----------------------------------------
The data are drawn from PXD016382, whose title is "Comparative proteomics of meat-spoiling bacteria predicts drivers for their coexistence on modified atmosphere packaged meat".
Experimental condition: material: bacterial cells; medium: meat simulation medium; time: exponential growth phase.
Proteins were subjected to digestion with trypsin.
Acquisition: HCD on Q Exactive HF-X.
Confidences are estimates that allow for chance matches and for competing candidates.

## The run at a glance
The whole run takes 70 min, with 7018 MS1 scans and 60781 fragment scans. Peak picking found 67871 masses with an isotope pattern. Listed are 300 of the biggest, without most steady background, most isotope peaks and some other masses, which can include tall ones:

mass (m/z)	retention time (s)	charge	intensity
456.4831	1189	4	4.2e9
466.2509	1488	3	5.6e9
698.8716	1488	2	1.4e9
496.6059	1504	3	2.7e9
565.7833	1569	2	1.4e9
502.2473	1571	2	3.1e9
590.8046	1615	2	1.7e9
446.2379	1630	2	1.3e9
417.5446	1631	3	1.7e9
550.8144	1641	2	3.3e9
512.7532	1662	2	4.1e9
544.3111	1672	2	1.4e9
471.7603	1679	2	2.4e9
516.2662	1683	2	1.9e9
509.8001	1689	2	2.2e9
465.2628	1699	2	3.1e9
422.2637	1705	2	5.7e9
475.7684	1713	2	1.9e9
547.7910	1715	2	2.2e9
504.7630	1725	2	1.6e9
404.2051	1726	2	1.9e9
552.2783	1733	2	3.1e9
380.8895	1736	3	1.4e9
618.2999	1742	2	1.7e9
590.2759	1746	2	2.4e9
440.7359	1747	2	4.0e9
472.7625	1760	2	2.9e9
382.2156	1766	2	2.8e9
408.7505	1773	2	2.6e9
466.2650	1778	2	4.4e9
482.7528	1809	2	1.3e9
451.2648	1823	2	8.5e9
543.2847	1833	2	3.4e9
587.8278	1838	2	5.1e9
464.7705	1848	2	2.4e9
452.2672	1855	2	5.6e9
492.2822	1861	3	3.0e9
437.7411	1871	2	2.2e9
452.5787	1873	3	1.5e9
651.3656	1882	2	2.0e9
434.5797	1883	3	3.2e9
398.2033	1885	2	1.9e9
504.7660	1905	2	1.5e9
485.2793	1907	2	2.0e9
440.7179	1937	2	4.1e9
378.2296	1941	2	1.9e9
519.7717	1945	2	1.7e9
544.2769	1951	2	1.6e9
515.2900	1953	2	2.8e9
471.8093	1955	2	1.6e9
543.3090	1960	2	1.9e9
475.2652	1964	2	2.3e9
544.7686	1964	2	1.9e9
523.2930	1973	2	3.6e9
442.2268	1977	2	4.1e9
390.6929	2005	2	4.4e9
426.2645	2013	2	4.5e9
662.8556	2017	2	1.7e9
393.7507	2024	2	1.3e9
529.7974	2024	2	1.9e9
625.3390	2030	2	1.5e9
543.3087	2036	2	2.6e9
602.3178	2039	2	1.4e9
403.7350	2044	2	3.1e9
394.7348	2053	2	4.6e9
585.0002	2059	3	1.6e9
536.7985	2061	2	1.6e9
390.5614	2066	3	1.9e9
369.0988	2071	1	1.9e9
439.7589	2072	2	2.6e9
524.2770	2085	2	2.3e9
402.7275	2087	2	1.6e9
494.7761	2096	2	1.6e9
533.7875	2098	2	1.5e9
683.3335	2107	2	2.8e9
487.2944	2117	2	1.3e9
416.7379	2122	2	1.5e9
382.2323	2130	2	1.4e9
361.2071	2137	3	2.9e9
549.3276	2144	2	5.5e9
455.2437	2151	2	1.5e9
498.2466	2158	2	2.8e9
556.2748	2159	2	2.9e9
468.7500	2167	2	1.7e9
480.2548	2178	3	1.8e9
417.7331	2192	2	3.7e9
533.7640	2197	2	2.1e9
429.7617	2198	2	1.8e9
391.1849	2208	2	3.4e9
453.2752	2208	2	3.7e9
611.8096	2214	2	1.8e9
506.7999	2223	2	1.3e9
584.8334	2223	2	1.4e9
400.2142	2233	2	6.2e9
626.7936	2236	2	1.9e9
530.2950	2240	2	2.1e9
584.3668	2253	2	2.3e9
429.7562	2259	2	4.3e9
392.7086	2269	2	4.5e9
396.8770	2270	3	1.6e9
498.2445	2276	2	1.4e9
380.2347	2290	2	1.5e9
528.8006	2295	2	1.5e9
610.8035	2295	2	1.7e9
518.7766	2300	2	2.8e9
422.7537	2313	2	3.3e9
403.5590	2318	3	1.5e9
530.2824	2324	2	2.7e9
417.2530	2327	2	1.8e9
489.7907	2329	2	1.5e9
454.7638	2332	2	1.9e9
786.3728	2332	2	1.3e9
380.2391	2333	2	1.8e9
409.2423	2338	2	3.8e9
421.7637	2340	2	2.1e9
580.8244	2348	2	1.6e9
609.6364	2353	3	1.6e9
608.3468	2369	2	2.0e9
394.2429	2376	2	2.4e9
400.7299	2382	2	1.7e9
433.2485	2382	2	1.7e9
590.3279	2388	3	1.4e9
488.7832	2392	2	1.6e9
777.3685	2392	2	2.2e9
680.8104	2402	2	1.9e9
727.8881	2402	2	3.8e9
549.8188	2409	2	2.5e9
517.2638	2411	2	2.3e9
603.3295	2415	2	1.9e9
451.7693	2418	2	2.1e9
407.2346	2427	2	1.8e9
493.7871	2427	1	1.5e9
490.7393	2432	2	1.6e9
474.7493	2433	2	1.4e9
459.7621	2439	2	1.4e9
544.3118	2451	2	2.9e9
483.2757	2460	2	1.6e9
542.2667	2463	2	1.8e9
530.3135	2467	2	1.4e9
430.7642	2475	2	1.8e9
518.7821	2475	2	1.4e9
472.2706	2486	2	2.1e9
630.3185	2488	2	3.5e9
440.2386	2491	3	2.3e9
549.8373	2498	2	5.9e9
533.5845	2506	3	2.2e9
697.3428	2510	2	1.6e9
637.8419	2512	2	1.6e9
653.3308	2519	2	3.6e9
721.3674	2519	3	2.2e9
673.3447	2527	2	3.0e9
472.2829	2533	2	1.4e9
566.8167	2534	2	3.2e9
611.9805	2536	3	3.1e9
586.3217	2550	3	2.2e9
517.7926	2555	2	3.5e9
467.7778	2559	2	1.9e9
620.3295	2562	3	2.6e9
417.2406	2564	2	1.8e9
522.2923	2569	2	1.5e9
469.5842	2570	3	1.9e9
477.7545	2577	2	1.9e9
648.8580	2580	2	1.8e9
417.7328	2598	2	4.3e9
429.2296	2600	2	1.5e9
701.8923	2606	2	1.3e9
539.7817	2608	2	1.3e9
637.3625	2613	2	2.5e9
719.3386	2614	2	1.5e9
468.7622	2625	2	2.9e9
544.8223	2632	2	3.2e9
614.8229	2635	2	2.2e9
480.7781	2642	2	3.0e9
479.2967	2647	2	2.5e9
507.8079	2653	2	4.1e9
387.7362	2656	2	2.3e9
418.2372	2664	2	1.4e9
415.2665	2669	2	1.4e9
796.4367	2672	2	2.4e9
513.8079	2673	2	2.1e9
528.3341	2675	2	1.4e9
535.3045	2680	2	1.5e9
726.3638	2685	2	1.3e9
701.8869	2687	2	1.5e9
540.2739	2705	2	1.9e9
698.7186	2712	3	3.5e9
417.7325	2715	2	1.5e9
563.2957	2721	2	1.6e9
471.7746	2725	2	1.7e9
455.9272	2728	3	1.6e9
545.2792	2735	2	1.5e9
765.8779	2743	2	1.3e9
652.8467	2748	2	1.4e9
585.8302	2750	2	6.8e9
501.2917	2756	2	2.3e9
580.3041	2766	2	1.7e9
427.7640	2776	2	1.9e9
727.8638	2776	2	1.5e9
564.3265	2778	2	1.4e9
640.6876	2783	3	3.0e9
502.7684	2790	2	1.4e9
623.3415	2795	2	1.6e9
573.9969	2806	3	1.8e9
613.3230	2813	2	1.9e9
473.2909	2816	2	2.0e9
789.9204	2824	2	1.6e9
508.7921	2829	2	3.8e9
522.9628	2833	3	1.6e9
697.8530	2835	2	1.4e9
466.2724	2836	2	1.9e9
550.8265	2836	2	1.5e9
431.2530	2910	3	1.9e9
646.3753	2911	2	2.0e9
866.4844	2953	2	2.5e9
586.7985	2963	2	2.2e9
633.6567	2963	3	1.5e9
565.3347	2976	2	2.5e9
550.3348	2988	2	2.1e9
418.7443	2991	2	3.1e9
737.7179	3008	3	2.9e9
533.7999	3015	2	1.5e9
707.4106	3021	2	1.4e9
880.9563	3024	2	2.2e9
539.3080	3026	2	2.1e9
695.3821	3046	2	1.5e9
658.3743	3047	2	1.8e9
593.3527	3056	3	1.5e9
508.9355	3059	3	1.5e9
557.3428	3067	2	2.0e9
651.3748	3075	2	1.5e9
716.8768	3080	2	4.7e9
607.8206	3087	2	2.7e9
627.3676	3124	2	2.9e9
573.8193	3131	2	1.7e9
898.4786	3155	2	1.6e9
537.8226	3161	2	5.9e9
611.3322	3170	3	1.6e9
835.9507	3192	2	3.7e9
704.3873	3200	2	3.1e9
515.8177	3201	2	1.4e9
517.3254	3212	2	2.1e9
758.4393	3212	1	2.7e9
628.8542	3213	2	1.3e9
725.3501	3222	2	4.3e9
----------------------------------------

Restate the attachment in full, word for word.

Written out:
The data are drawn from PXD016382, whose title is "Comparative proteomics of meat-spoiling bacteria predicts drivers for their coexistence on modified atmosphere packaged meat".
Experimental condition: material: bacterial cells; medium: meat simulation medium; time: exponential growth phase.
Proteins were subjected to digestion with trypsin.
Acquisition: HCD on Q Exactive HF-X.
Confidences are estimates that allow for chance matches and for competing candidates.

## The run at a glance
The whole run takes 70 min, with 7018 MS1 scans and 60781 fragment scans. Peak picking found 67871 masses with an isotope pattern. Listed are 300 of the biggest, without most steady background, most isotope peaks and some other masses, which can include tall ones:

mass (m/z)	retention time (s)	charge	intensity
456.4831	1189	4	4.2e9
466.2509	1488	3	5.6e9
698.8716	1488	2	1.4e9
496.6059	1504	3	2.7e9
565.7833	1569	2	1.4e9
502.2473	1571	2	3.1e9
590.8046	1615	2	1.7e9
446.2379	1630	2	1.3e9
417.5446	1631	3	1.7e9
550.8144	1641	2	3.3e9
512.7532	1662	2	4.1e9
544.3111	1672	2	1.4e9
471.7603	1679	2	2.4e9
516.2662	1683	2	1.9e9
509.8001	1689	2	2.2e9
465.2628	1699	2	3.1e9
422.2637	1705	2	5.7e9
475.7684	1713	2	1.9e9
547.7910	1715	2	2.2e9
504.7630	1725	2	1.6e9
404.2051	1726	2	1.9e9
552.2783	1733	2	3.1e9
380.8895	1736	3	1.4e9
618.2999	1742	2	1.7e9
590.2759	1746	2	2.4e9
440.7359	1747	2	4.0e9
472.7625	1760	2	2.9e9
382.2156	1766	2	2.8e9
408.7505	1773	2	2.6e9
466.2650	1778	2	4.4e9
482.7528	1809	2	1.3e9
451.2648	1823	2	8.5e9
543.2847	1833	2	3.4e9
587.8278	1838	2	5.1e9
464.7705	1848	2	2.4e9
452.2672	1855	2	5.6e9
492.2822	1861	3	3.0e9
437.7411	1871	2	2.2e9
452.5787	1873	3	1.5e9
651.3656	1882	2	2.0e9
434.5797	1883	3	3.2e9
398.2033	1885	2	1.9e9
504.7660	1905	2	1.5e9
485.2793	1907	2	2.0e9
440.7179	1937	2	4.1e9
378.2296	1941	2	1.9e9
519.7717	1945	2	1.7e9
544.2769	1951	2	1.6e9
515.2900	1953	2	2.8e9
471.8093	1955	2	1.6e9
543.3090	1960	2	1.9e9
475.2652	1964	2	2.3e9
544.7686	1964	2	1.9e9
523.2930	1973	2	3.6e9
442.2268	1977	2	4.1e9
390.6929	2005	2	4.4e9
426.2645	2013	2	4.5e9
662.8556	2017	2	1.7e9
393.7507	2024	2	1.3e9
529.7974	2024	2	1.9e9
625.3390	2030	2	1.5e9
543.3087	2036	2	2.6e9
602.3178	2039	2	1.4e9
403.7350	2044	2	3.1e9
394.7348	2053	2	4.6e9
585.0002	2059	3	1.6e9
536.7985	2061	2	1.6e9
390.5614	2066	3	1.9e9
369.0988	2071	1	1.9e9
439.7589	2072	2	2.6e9
524.2770	2085	2	2.3e9
402.7275	2087	2	1.6e9
494.7761	2096	2	1.6e9
533.7875	2098	2	1.5e9
683.3335	2107	2	2.8e9
487.2944	2117	2	1.3e9
416.7379	2122	2	1.5e9
382.2323	2130	2	1.4e9
361.2071	2137	3	2.9e9
549.3276	2144	2	5.5e9
455.2437	2151	2	1.5e9
498.2466	2158	2	2.8e9
556.2748	2159	2	2.9e9
468.7500	2167	2	1.7e9
480.2548	2178	3	1.8e9
417.7331	2192	2	3.7e9
533.7640	2197	2	2.1e9
429.7617	2198	2	1.8e9
391.1849	2208	2	3.4e9
453.2752	2208	2	3.7e9
611.8096	2214	2	1.8e9
506.7999	2223	2	1.3e9
584.8334	2223	2	1.4e9
400.2142	2233	2	6.2e9
626.7936	2236	2	1.9e9
530.2950	2240	2	2.1e9
584.3668	2253	2	2.3e9
429.7562	2259	2	4.3e9
392.7086	2269	2	4.5e9
396.8770	2270	3	1.6e9
498.2445	2276	2	1.4e9
380.2347	2290	2	1.5e9
528.8006	2295	2	1.5e9
610.8035	2295	2	1.7e9
518.7766	2300	2	2.8e9
422.7537	2313	2	3.3e9
403.5590	2318	3	1.5e9
530.2824	2324	2	2.7e9
417.2530	2327	2	1.8e9
489.7907	2329	2	1.5e9
454.7638	2332	2	1.9e9
786.3728	2332	2	1.3e9
380.2391	2333	2	1.8e9
409.2423	2338	2	3.8e9
421.7637	2340	2	2.1e9
580.8244	2348	2	1.6e9
609.6364	2353	3	1.6e9
608.3468	2369	2	2.0e9
394.2429	2376	2	2.4e9
400.7299	2382	2	1.7e9
433.2485	2382	2	1.7e9
590.3279	2388	3	1.4e9
488.7832	2392	2	1.6e9
777.3685	2392	2	2.2e9
680.8104	2402	2	1.9e9
727.8881	2402	2	3.8e9
549.8188	2409	2	2.5e9
517.2638	2411	2	2.3e9
603.3295	2415	2	1.9e9
451.7693	2418	2	2.1e9
407.2346	2427	2	1.8e9
493.7871	2427	1	1.5e9
490.7393	2432	2	1.6e9
474.7493	2433	2	1.4e9
459.7621	2439	2	1.4e9
544.3118	2451	2	2.9e9
483.2757	2460	2	1.6e9
542.2667	2463	2	1.8e9
530.3135	2467	2	1.4e9
430.7642	2475	2	1.8e9
518.7821	2475	2	1.4e9
472.2706	2486	2	2.1e9
630.3185	2488	2	3.5e9
440.2386	2491	3	2.3e9
549.8373	2498	2	5.9e9
533.5845	2506	3	2.2e9
697.3428	2510	2	1.6e9
637.8419	2512	2	1.6e9
653.3308	2519	2	3.6e9
721.3674	2519	3	2.2e9
673.3447	2527	2	3.0e9
472.2829	2533	2	1.4e9
566.8167	2534	2	3.2e9
611.9805	2536	3	3.1e9
586.3217	2550	3	2.2e9
517.7926	2555	2	3.5e9
467.7778	2559	2	1.9e9
620.3295	2562	3	2.6e9
417.2406	2564	2	1.8e9
522.2923	2569	2	1.5e9
469.5842	2570	3	1.9e9
477.7545	2577	2	1.9e9
648.8580	2580	2	1.8e9
417.7328	2598	2	4.3e9
429.2296	2600	2	1.5e9
701.8923	2606	2	1.3e9
539.7817	2608	2	1.3e9
637.3625	2613	2	2.5e9
719.3386	2614	2	1.5e9
468.7622	2625	2	2.9e9
544.8223	2632	2	3.2e9
614.8229	2635	2	2.2e9
480.7781	2642	2	3.0e9
479.2967	2647	2	2.5e9
507.8079	2653	2	4.1e9
387.7362	2656	2	2.3e9
418.2372	2664	2	1.4e9
415.2665	2669	2	1.4e9
796.4367	2672	2	2.4e9
513.8079	2673	2	2.1e9
528.3341	2675	2	1.4e9
535.3045	2680	2	1.5e9
726.3638	2685	2	1.3e9
701.8869	2687	2	1.5e9
540.2739	2705	2	1.9e9
698.7186	2712	3	3.5e9
417.7325	2715	2	1.5e9
563.2957	2721	2	1.6e9
471.7746	2725	2	1.7e9
455.9272	2728	3	1.6e9
545.2792	2735	2	1.5e9
765.8779	2743	2	1.3e9
652.8467	2748	2	1.4e9
585.8302	2750	2	6.8e9
501.2917	2756	2	2.3e9
580.3041	2766	2	1.7e9
427.7640	2776	2	1.9e9
727.8638	2776	2	1.5e9
564.3265	2778	2	1.4e9
640.6876	2783	3	3.0e9
502.7684	2790	2	1.4e9
623.3415	2795	2	1.6e9
573.9969	2806	3	1.8e9
613.3230	2813	2	1.9e9
473.2909	2816	2	2.0e9
789.9204	2824	2	1.6e9
508.7921	2829	2	3.8e9
522.9628	2833	3	1.6e9
697.8530	2835	2	1.4e9
466.2724	2836	2	1.9e9
550.8265	2836	2	1.5e9
431.2530	2910	3	1.9e9
646.3753	2911	2	2.0e9
866.4844	2953	2	2.5e9
586.7985	2963	2	2.2e9
633.6567	2963	3	1.5e9
565.3347	2976	2	2.5e9
550.3348	2988	2	2.1e9
418.7443	2991	2	3.1e9
737.7179	3008	3	2.9e9
533.7999	3015	2	1.5e9
707.4106	3021	2	1.4e9
880.9563	3024	2	2.2e9
539.3080	3026	2	2.1e9
695.3821	3046	2	1.5e9
658.3743	3047	2	1.8e9
593.3527	3056	3	1.5e9
508.9355	3059	3	1.5e9
557.3428	3067	2	2.0e9
651.3748	3075	2	1.5e9
716.8768	3080	2	4.7e9
607.8206	3087	2	2.7e9
627.3676	3124	2	2.9e9
573.8193	3131	2	1.7e9
898.4786	3155	2	1.6e9
537.8226	3161	2	5.9e9
611.3322	3170	3	1.6e9
835.9507	3192	2	3.7e9
704.3873	3200	2	3.1e9
515.8177	3201	2	1.4e9
517.3254	3212	2	2.1e9
758.4393	3212	1	2.7e9
628.8542	3213	2	1.3e9
725.3501	3222	2	4.3e9